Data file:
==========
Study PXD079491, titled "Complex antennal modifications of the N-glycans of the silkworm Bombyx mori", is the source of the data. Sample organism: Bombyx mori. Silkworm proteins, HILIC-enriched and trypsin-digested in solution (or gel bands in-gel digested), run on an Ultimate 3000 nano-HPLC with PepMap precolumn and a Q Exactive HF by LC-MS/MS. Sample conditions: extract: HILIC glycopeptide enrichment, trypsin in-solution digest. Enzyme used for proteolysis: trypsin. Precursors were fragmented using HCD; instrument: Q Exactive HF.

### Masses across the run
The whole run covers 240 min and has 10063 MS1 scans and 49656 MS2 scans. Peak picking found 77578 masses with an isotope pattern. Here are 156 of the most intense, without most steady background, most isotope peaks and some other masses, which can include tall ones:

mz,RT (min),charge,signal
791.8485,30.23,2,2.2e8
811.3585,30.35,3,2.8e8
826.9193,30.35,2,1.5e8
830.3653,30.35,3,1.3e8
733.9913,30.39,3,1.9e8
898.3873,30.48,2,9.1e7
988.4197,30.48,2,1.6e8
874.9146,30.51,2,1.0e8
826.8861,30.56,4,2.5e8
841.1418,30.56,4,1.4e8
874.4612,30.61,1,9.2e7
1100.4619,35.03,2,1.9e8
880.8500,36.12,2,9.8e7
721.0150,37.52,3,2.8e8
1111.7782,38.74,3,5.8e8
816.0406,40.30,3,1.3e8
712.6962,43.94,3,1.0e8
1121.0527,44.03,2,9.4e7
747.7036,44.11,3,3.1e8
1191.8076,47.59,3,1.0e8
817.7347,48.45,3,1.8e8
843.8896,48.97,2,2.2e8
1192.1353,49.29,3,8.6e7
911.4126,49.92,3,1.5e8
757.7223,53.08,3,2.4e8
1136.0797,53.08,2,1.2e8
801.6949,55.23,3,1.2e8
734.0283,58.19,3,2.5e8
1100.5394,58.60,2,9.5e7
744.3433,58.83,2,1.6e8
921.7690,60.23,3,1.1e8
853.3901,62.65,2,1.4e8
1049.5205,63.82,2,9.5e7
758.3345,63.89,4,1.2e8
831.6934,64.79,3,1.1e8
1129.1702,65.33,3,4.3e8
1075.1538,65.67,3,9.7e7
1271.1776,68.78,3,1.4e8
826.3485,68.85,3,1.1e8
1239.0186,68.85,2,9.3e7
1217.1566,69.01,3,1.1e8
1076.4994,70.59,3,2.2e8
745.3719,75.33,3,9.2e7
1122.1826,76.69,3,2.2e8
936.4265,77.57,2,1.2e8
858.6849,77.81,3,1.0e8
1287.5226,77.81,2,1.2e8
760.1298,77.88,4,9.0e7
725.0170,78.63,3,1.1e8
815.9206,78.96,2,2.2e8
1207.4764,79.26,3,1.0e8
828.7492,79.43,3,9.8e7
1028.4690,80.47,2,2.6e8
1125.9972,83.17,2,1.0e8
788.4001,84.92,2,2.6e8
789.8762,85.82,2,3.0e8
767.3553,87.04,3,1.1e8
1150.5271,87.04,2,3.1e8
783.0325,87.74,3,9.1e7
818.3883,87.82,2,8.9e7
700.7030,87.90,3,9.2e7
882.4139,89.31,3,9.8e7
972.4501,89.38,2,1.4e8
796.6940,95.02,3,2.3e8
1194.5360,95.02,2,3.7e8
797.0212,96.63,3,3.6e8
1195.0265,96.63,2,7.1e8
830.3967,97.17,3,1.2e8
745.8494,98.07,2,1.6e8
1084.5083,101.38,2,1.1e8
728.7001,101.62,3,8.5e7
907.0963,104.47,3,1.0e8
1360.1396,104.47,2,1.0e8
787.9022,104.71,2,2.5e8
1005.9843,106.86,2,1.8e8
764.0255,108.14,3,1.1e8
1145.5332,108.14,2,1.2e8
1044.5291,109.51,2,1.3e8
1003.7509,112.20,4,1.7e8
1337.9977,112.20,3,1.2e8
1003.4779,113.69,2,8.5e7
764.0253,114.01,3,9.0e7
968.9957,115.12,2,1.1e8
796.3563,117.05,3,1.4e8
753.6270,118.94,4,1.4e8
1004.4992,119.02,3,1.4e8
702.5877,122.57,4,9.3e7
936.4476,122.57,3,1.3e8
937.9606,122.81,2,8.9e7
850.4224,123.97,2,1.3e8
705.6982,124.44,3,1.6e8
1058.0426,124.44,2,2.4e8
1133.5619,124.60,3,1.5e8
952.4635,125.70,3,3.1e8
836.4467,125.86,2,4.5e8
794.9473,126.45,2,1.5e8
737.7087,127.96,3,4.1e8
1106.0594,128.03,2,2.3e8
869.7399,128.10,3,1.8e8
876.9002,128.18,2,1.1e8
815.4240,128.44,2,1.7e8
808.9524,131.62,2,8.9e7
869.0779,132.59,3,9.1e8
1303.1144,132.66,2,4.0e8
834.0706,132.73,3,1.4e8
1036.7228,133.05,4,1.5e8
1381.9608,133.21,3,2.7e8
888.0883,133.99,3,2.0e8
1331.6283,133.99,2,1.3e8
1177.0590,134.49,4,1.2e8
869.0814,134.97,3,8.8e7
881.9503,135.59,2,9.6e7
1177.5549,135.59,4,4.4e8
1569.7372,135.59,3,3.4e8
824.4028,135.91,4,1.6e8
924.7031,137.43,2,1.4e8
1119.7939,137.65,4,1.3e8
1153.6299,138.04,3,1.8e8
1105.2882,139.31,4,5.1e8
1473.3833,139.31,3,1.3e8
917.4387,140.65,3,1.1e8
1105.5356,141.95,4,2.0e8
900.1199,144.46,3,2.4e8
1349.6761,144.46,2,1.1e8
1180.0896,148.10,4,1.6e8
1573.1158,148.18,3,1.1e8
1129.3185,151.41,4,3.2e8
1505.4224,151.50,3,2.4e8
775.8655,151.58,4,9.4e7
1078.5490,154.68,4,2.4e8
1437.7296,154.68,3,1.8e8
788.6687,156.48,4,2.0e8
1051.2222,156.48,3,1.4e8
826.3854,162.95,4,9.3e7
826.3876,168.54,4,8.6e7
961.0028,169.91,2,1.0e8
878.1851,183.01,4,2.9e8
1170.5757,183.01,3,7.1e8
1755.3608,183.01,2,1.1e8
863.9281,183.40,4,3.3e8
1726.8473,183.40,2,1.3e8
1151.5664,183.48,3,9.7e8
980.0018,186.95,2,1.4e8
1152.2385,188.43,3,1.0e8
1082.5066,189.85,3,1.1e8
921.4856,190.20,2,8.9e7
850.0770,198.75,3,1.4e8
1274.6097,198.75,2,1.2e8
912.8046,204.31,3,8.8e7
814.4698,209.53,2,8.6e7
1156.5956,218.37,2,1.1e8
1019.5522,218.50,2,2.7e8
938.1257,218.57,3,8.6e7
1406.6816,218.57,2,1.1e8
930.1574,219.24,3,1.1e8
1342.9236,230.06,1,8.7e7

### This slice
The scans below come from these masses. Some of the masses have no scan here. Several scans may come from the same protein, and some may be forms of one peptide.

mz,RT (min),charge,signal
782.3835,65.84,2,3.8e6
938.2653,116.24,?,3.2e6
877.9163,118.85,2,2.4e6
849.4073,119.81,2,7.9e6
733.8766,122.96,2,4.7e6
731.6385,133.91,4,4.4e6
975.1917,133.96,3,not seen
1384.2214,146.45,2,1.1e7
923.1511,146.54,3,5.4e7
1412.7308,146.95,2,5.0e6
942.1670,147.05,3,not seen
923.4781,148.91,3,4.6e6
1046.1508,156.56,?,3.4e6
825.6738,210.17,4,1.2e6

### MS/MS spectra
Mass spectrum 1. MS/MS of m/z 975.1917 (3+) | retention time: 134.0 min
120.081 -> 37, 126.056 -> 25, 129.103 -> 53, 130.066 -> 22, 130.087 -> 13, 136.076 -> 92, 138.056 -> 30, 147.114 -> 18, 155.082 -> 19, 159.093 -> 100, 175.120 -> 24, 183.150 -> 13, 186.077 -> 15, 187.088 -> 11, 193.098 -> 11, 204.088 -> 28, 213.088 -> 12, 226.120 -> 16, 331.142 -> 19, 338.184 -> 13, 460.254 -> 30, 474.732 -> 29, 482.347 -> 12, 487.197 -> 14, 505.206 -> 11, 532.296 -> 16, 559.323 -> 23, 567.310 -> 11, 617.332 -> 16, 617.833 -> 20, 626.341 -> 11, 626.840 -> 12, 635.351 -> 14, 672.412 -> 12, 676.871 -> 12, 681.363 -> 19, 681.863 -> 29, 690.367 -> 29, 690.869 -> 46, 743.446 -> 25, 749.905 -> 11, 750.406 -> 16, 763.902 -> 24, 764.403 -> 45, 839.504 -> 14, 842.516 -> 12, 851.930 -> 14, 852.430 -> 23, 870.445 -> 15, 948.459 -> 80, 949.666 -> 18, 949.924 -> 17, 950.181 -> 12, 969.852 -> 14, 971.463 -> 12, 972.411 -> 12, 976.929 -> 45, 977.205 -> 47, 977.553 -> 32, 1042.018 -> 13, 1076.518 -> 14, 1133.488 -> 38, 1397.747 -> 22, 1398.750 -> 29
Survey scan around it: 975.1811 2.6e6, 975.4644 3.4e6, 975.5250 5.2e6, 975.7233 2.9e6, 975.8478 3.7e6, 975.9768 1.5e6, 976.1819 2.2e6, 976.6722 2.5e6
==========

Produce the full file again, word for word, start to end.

Study PXD079491, titled "Complex antennal modifications of the N-glycans of the silkworm Bombyx mori", is the source of the data. Sample organism: Bombyx mori. Silkworm proteins, HILIC-enriched and trypsin-digested in solution (or gel bands in-gel digested), run on an Ultimate 3000 nano-HPLC with PepMap precolumn and a Q Exactive HF by LC-MS/MS. Sample conditions: extract: HILIC glycopeptide enrichment, trypsin in-solution digest. Enzyme used for proteolysis: trypsin. Precursors were fragmented using HCD; instrument: Q Exactive HF.

### Masses across the run
The whole run covers 240 min and has 10063 MS1 scans and 49656 MS2 scans. Peak picking found 77578 masses with an isotope pattern. Here are 156 of the most intense, without most steady background, most isotope peaks and some other masses, which can include tall ones:

mz,RT (min),charge,signal
791.8485,30.23,2,2.2e8
811.3585,30.35,3,2.8e8
826.9193,30.35,2,1.5e8
830.3653,30.35,3,1.3e8
733.9913,30.39,3,1.9e8
898.3873,30.48,2,9.1e7
988.4197,30.48,2,1.6e8
874.9146,30.51,2,1.0e8
826.8861,30.56,4,2.5e8
841.1418,30.56,4,1.4e8
874.4612,30.61,1,9.2e7
1100.4619,35.03,2,1.9e8
880.8500,36.12,2,9.8e7
721.0150,37.52,3,2.8e8
1111.7782,38.74,3,5.8e8
816.0406,40.30,3,1.3e8
712.6962,43.94,3,1.0e8
1121.0527,44.03,2,9.4e7
747.7036,44.11,3,3.1e8
1191.8076,47.59,3,1.0e8
817.7347,48.45,3,1.8e8
843.8896,48.97,2,2.2e8
1192.1353,49.29,3,8.6e7
911.4126,49.92,3,1.5e8
757.7223,53.08,3,2.4e8
1136.0797,53.08,2,1.2e8
801.6949,55.23,3,1.2e8
734.0283,58.19,3,2.5e8
1100.5394,58.60,2,9.5e7
744.3433,58.83,2,1.6e8
921.7690,60.23,3,1.1e8
853.3901,62.65,2,1.4e8
1049.5205,63.82,2,9.5e7
758.3345,63.89,4,1.2e8
831.6934,64.79,3,1.1e8
1129.1702,65.33,3,4.3e8
1075.1538,65.67,3,9.7e7
1271.1776,68.78,3,1.4e8
826.3485,68.85,3,1.1e8
1239.0186,68.85,2,9.3e7
1217.1566,69.01,3,1.1e8
1076.4994,70.59,3,2.2e8
745.3719,75.33,3,9.2e7
1122.1826,76.69,3,2.2e8
936.4265,77.57,2,1.2e8
858.6849,77.81,3,1.0e8
1287.5226,77.81,2,1.2e8
760.1298,77.88,4,9.0e7
725.0170,78.63,3,1.1e8
815.9206,78.96,2,2.2e8
1207.4764,79.26,3,1.0e8
828.7492,79.43,3,9.8e7
1028.4690,80.47,2,2.6e8
1125.9972,83.17,2,1.0e8
788.4001,84.92,2,2.6e8
789.8762,85.82,2,3.0e8
767.3553,87.04,3,1.1e8
1150.5271,87.04,2,3.1e8
783.0325,87.74,3,9.1e7
818.3883,87.82,2,8.9e7
700.7030,87.90,3,9.2e7
882.4139,89.31,3,9.8e7
972.4501,89.38,2,1.4e8
796.6940,95.02,3,2.3e8
1194.5360,95.02,2,3.7e8
797.0212,96.63,3,3.6e8
1195.0265,96.63,2,7.1e8
830.3967,97.17,3,1.2e8
745.8494,98.07,2,1.6e8
1084.5083,101.38,2,1.1e8
728.7001,101.62,3,8.5e7
907.0963,104.47,3,1.0e8
1360.1396,104.47,2,1.0e8
787.9022,104.71,2,2.5e8
1005.9843,106.86,2,1.8e8
764.0255,108.14,3,1.1e8
1145.5332,108.14,2,1.2e8
1044.5291,109.51,2,1.3e8
1003.7509,112.20,4,1.7e8
1337.9977,112.20,3,1.2e8
1003.4779,113.69,2,8.5e7
764.0253,114.01,3,9.0e7
968.9957,115.12,2,1.1e8
796.3563,117.05,3,1.4e8
753.6270,118.94,4,1.4e8
1004.4992,119.02,3,1.4e8
702.5877,122.57,4,9.3e7
936.4476,122.57,3,1.3e8
937.9606,122.81,2,8.9e7
850.4224,123.97,2,1.3e8
705.6982,124.44,3,1.6e8
1058.0426,124.44,2,2.4e8
1133.5619,124.60,3,1.5e8
952.4635,125.70,3,3.1e8
836.4467,125.86,2,4.5e8
794.9473,126.45,2,1.5e8
737.7087,127.96,3,4.1e8
1106.0594,128.03,2,2.3e8
869.7399,128.10,3,1.8e8
876.9002,128.18,2,1.1e8
815.4240,128.44,2,1.7e8
808.9524,131.62,2,8.9e7
869.0779,132.59,3,9.1e8
1303.1144,132.66,2,4.0e8
834.0706,132.73,3,1.4e8
1036.7228,133.05,4,1.5e8
1381.9608,133.21,3,2.7e8
888.0883,133.99,3,2.0e8
1331.6283,133.99,2,1.3e8
1177.0590,134.49,4,1.2e8
869.0814,134.97,3,8.8e7
881.9503,135.59,2,9.6e7
1177.5549,135.59,4,4.4e8
1569.7372,135.59,3,3.4e8
824.4028,135.91,4,1.6e8
924.7031,137.43,2,1.4e8
1119.7939,137.65,4,1.3e8
1153.6299,138.04,3,1.8e8
1105.2882,139.31,4,5.1e8
1473.3833,139.31,3,1.3e8
917.4387,140.65,3,1.1e8
1105.5356,141.95,4,2.0e8
900.1199,144.46,3,2.4e8
1349.6761,144.46,2,1.1e8
1180.0896,148.10,4,1.6e8
1573.1158,148.18,3,1.1e8
1129.3185,151.41,4,3.2e8
1505.4224,151.50,3,2.4e8
775.8655,151.58,4,9.4e7
1078.5490,154.68,4,2.4e8
1437.7296,154.68,3,1.8e8
788.6687,156.48,4,2.0e8
1051.2222,156.48,3,1.4e8
826.3854,162.95,4,9.3e7
826.3876,168.54,4,8.6e7
961.0028,169.91,2,1.0e8
878.1851,183.01,4,2.9e8
1170.5757,183.01,3,7.1e8
1755.3608,183.01,2,1.1e8
863.9281,183.40,4,3.3e8
1726.8473,183.40,2,1.3e8
1151.5664,183.48,3,9.7e8
980.0018,186.95,2,1.4e8
1152.2385,188.43,3,1.0e8
1082.5066,189.85,3,1.1e8
921.4856,190.20,2,8.9e7
850.0770,198.75,3,1.4e8
1274.6097,198.75,2,1.2e8
912.8046,204.31,3,8.8e7
814.4698,209.53,2,8.6e7
1156.5956,218.37,2,1.1e8
1019.5522,218.50,2,2.7e8
938.1257,218.57,3,8.6e7
1406.6816,218.57,2,1.1e8
930.1574,219.24,3,1.1e8
1342.9236,230.06,1,8.7e7

### This slice
The scans below come from these masses. Some of the masses have no scan here. Several scans may come from the same protein, and some may be forms of one peptide.

mz,RT (min),charge,signal
782.3835,65.84,2,3.8e6
938.2653,116.24,?,3.2e6
877.9163,118.85,2,2.4e6
849.4073,119.81,2,7.9e6
733.8766,122.96,2,4.7e6
731.6385,133.91,4,4.4e6
975.1917,133.96,3,not seen
1384.2214,146.45,2,1.1e7
923.1511,146.54,3,5.4e7
1412.7308,146.95,2,5.0e6
942.1670,147.05,3,not seen
923.4781,148.91,3,4.6e6
1046.1508,156.56,?,3.4e6
825.6738,210.17,4,1.2e6

### MS/MS spectra
Mass spectrum 1. MS/MS of m/z 975.1917 (3+) | retention time: 134.0 min
120.081 -> 37, 126.056 -> 25, 129.103 -> 53, 130.066 -> 22, 130.087 -> 13, 136.076 -> 92, 138.056 -> 30, 147.114 -> 18, 155.082 -> 19, 159.093 -> 100, 175.120 -> 24, 183.150 -> 13, 186.077 -> 15, 187.088 -> 11, 193.098 -> 11, 204.088 -> 28, 213.088 -> 12, 226.120 -> 16, 331.142 -> 19, 338.184 -> 13, 460.254 -> 30, 474.732 -> 29, 482.347 -> 12, 487.197 -> 14, 505.206 -> 11, 532.296 -> 16, 559.323 -> 23, 567.310 -> 11, 617.332 -> 16, 617.833 -> 20, 626.341 -> 11, 626.840 -> 12, 635.351 -> 14, 672.412 -> 12, 676.871 -> 12, 681.363 -> 19, 681.863 -> 29, 690.367 -> 29, 690.869 -> 46, 743.446 -> 25, 749.905 -> 11, 750.406 -> 16, 763.902 -> 24, 764.403 -> 45, 839.504 -> 14, 842.516 -> 12, 851.930 -> 14, 852.430 -> 23, 870.445 -> 15, 948.459 -> 80, 949.666 -> 18, 949.924 -> 17, 950.181 -> 12, 969.852 -> 14, 971.463 -> 12, 972.411 -> 12, 976.929 -> 45, 977.205 -> 47, 977.553 -> 32, 1042.018 -> 13, 1076.518 -> 14, 1133.488 -> 38, 1397.747 -> 22, 1398.750 -> 29
Survey scan around it: 975.1811 2.6e6, 975.4644 3.4e6, 975.5250 5.2e6, 975.7233 2.9e6, 975.8478 3.7e6, 975.9768 1.5e6, 976.1819 2.2e6, 976.6722 2.5e6